Malignant mesothelioma is a rare disease. It is one of approximately 6,000 rare diseases that have been recognized. These diseases are often referred to as “orphan diseases” Rare diseases are those that affect fewer than 200,000 people in the United States, with a population of 330 million people. In other countries, the numbers are different –with numbers varying from 1 to 8 per 10,000 people. Having a rare disease, it follows that few medical professionals are experts as they see so few of these diseases in their practices. Some of the web sites that you can find information on are the National Organization of Rare Disorders (NORD) www.rarediseases.org. The United States government offers on its National Institute of Health web site, information on Genetics and Rare Disease Information Center www.rarediseases.info.nih.gov. GARD, created in 2002 by the National Human Genome Research Institute (NHGRI) and the Office of Rare Diseases Research (ORDR) to help people find information about rare diseases. Orphanet is another option for rare diseases and orphan drugs, the site is Europe focused and based.
It has been recognized that it is vital for patients and families to obtain, reliable up to date medical information for rare diseases. It is also important that they have the option of a supporting community, either on line or in person at conferences.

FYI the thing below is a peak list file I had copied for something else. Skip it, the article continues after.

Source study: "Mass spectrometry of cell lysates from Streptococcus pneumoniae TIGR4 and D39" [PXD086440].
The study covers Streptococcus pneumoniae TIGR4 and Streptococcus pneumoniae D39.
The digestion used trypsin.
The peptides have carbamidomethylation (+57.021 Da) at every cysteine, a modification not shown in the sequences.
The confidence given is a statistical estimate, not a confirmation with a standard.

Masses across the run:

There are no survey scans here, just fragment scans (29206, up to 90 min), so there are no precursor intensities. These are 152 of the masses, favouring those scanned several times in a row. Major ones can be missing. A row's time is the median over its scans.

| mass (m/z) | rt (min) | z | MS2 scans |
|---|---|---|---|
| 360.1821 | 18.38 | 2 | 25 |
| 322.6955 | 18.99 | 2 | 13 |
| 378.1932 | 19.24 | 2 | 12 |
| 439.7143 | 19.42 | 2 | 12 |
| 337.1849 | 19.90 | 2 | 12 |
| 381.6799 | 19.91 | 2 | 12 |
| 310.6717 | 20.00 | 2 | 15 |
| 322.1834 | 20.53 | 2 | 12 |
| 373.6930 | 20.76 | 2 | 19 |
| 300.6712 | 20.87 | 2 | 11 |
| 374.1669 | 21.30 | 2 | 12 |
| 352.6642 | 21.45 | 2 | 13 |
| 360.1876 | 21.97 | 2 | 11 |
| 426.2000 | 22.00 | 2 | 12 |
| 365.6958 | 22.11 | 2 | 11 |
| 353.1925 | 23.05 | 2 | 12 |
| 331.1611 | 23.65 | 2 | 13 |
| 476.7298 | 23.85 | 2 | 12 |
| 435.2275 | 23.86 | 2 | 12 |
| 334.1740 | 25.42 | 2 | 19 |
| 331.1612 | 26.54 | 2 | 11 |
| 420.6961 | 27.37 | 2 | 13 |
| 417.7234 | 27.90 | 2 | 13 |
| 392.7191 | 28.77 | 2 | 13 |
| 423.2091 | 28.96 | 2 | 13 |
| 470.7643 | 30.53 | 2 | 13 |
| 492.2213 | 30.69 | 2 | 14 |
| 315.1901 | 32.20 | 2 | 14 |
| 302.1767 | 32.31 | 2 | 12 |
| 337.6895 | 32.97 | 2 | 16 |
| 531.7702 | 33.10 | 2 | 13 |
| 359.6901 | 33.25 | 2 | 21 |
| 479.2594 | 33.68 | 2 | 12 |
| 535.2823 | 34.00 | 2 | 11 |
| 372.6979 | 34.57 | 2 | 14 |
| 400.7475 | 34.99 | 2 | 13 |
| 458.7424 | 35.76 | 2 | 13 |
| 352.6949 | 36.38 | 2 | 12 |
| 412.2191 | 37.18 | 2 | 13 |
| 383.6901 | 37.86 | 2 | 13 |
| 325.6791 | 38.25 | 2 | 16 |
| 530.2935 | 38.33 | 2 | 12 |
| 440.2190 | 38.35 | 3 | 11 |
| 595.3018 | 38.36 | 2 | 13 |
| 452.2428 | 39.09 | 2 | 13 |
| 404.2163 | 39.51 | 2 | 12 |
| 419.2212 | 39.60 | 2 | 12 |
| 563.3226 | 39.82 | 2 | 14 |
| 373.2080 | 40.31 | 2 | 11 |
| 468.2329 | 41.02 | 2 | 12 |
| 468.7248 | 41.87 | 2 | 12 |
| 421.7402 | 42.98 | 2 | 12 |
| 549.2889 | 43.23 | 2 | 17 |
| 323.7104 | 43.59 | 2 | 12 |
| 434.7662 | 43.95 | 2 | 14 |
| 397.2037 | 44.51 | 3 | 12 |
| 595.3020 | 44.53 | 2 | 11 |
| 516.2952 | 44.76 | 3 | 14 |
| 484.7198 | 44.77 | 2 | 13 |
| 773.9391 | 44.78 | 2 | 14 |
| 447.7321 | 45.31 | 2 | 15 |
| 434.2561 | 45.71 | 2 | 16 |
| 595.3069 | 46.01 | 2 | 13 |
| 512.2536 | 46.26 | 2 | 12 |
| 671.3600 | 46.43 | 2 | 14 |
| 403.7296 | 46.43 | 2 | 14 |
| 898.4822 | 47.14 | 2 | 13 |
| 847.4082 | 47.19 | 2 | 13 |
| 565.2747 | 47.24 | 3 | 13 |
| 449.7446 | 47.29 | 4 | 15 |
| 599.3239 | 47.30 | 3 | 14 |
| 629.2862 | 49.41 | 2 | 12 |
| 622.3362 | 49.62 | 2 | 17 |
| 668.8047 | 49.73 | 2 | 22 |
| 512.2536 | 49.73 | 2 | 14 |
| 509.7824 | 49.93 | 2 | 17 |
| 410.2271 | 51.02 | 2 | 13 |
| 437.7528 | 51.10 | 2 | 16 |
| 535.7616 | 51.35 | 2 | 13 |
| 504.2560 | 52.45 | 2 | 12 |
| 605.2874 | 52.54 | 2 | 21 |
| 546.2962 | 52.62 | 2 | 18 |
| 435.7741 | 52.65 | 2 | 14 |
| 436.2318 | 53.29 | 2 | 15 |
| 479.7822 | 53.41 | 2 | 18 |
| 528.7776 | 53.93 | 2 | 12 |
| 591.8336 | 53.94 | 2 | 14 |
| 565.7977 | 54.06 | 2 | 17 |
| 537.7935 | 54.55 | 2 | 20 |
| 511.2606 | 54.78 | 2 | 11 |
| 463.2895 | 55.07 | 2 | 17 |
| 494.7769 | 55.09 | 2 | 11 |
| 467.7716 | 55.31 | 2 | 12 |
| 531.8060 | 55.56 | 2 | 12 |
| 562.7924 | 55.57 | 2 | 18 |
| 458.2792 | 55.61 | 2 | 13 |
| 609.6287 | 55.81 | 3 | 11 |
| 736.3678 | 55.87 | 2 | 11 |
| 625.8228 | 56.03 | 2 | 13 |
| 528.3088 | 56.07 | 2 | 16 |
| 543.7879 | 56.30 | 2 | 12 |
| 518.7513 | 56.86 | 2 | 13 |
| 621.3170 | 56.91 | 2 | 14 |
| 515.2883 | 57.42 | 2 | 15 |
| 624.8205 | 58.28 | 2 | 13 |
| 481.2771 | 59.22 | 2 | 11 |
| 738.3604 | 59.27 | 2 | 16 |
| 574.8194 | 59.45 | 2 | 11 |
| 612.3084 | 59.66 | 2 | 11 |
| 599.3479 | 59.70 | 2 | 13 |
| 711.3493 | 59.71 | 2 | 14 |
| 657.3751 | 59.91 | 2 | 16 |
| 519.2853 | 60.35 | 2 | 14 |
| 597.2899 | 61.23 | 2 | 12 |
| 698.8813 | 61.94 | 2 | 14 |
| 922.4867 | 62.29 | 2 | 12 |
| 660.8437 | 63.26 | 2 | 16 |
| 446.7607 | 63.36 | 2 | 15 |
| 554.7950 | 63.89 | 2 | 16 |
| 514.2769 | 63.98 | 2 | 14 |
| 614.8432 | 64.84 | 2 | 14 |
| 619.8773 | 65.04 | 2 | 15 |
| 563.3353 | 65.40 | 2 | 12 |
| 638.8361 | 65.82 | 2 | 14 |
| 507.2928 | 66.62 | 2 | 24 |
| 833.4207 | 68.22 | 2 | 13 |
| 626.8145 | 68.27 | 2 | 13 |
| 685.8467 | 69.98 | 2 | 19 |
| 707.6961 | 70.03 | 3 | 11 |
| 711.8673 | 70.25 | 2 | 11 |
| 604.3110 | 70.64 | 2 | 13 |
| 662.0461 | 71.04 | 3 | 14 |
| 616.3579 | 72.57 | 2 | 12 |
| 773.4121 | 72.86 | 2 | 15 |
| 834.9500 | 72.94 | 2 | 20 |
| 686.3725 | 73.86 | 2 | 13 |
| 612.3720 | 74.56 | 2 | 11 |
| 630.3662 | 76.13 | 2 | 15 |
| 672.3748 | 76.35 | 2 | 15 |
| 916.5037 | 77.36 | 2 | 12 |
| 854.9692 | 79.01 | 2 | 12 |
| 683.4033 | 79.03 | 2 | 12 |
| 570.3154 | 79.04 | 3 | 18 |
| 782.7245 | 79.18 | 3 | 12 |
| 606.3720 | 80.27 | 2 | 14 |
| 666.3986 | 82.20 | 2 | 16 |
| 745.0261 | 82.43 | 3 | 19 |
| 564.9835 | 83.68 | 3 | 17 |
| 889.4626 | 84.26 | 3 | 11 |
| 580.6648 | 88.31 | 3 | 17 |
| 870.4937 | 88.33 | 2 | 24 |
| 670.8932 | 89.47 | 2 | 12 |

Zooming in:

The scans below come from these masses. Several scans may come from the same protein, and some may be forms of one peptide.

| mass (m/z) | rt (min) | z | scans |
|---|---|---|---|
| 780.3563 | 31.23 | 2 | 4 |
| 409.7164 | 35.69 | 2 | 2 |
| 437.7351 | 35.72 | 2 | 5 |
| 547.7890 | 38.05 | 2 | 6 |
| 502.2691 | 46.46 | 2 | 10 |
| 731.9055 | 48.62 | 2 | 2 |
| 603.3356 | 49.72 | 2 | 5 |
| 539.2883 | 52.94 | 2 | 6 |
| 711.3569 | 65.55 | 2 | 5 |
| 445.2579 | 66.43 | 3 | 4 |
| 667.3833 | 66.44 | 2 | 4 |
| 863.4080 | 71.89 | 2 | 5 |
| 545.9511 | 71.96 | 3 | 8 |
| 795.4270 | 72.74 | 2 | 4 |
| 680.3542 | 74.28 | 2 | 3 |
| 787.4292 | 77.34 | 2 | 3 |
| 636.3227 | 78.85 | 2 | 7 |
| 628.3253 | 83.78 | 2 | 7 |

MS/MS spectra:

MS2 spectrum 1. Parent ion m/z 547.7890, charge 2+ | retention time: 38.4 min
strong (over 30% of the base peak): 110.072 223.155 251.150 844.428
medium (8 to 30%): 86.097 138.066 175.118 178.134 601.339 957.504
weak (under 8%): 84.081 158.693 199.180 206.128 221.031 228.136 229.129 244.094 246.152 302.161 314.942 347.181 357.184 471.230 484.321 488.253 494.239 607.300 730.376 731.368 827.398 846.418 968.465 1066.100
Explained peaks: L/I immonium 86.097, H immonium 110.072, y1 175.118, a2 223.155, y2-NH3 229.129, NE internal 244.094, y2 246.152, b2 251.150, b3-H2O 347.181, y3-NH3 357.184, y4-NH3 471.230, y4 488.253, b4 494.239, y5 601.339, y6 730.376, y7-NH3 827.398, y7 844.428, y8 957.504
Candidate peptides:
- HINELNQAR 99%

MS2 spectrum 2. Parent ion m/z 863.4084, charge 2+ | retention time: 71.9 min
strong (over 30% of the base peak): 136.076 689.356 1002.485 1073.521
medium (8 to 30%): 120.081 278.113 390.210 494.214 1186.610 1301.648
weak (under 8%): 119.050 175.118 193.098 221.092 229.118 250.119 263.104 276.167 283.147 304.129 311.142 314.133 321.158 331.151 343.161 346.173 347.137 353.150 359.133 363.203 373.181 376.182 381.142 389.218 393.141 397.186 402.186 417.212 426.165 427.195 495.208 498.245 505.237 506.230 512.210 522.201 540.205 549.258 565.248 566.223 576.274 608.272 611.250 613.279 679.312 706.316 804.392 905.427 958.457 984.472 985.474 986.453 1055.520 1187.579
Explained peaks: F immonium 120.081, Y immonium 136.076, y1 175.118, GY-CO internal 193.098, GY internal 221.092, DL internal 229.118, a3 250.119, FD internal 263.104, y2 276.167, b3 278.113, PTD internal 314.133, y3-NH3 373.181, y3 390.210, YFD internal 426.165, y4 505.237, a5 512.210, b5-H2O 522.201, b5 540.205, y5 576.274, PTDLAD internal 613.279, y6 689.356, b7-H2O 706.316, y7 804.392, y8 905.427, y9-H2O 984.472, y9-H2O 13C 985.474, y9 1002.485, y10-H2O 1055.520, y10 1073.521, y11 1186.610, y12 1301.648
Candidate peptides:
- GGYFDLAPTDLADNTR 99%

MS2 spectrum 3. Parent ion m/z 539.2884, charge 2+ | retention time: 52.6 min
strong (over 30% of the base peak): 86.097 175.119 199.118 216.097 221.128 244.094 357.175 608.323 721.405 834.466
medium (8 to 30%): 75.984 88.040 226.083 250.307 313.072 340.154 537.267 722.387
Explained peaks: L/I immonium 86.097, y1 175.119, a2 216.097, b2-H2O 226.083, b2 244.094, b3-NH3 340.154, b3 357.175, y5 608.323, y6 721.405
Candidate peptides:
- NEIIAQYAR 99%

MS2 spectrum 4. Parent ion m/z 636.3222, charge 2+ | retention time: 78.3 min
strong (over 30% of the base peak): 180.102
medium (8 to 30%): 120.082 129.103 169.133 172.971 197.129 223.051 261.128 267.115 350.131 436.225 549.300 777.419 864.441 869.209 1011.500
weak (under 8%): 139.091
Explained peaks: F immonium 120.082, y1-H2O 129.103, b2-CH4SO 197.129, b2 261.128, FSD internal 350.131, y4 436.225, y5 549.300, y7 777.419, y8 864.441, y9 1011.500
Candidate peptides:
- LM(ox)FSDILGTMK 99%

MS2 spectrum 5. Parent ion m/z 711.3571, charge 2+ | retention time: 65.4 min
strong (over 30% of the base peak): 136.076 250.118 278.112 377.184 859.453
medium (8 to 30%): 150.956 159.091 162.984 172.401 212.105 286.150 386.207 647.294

Some of the rare diseases we have all heard about such as mesothelioma, cystic fibrosis, Tourette’s Syndrome and Amyotrophic Lateral Sclerosis-“Lou Gehrig’s ” disease.
Rare diseases also have a day every year to increase awareness. It is held internationally on the last day of February. The theme for 2018 is research. February 28, 2018 is the next one planned.
Another issue when dealing with rare diseases is to get the pharmaceutical companies interested in research and development of drugs that will have a limited market. Research and development of drugs cost millions of dollars and many years to develop. According to the web site www.fda.gov/Drugs/ResourcesForYou/Consumers ; In 1983 Congress passed the Orphan Drug Act (ODA). The ODA created financial incentives for drug and biologics manufactures, including, tax credits for costs of clinical research, government grant funding, assistance for clinical research, and a seven-year period of exclusive marketing given the first sponsor of an orphan-designated product who obtains market approval from the Food and Drug Administration for the same indication. At the same time, federal programs at the FDA and the NIH began encouraging product development, as well as clinical research for products targeting rare diseases.
In 1983, the United States Food and Drug Administration established the Office of Orphan Product Development. Since this law was signed by President Reagan in 1983, more than 200 companies have brought almost 450 orphan drugs to market. Some of the drugs have been approved to treat other more common diseases and then are “repurposed” to treat rare diseases. For some rare diseases, the drug approval process is based on one well run clinical trial.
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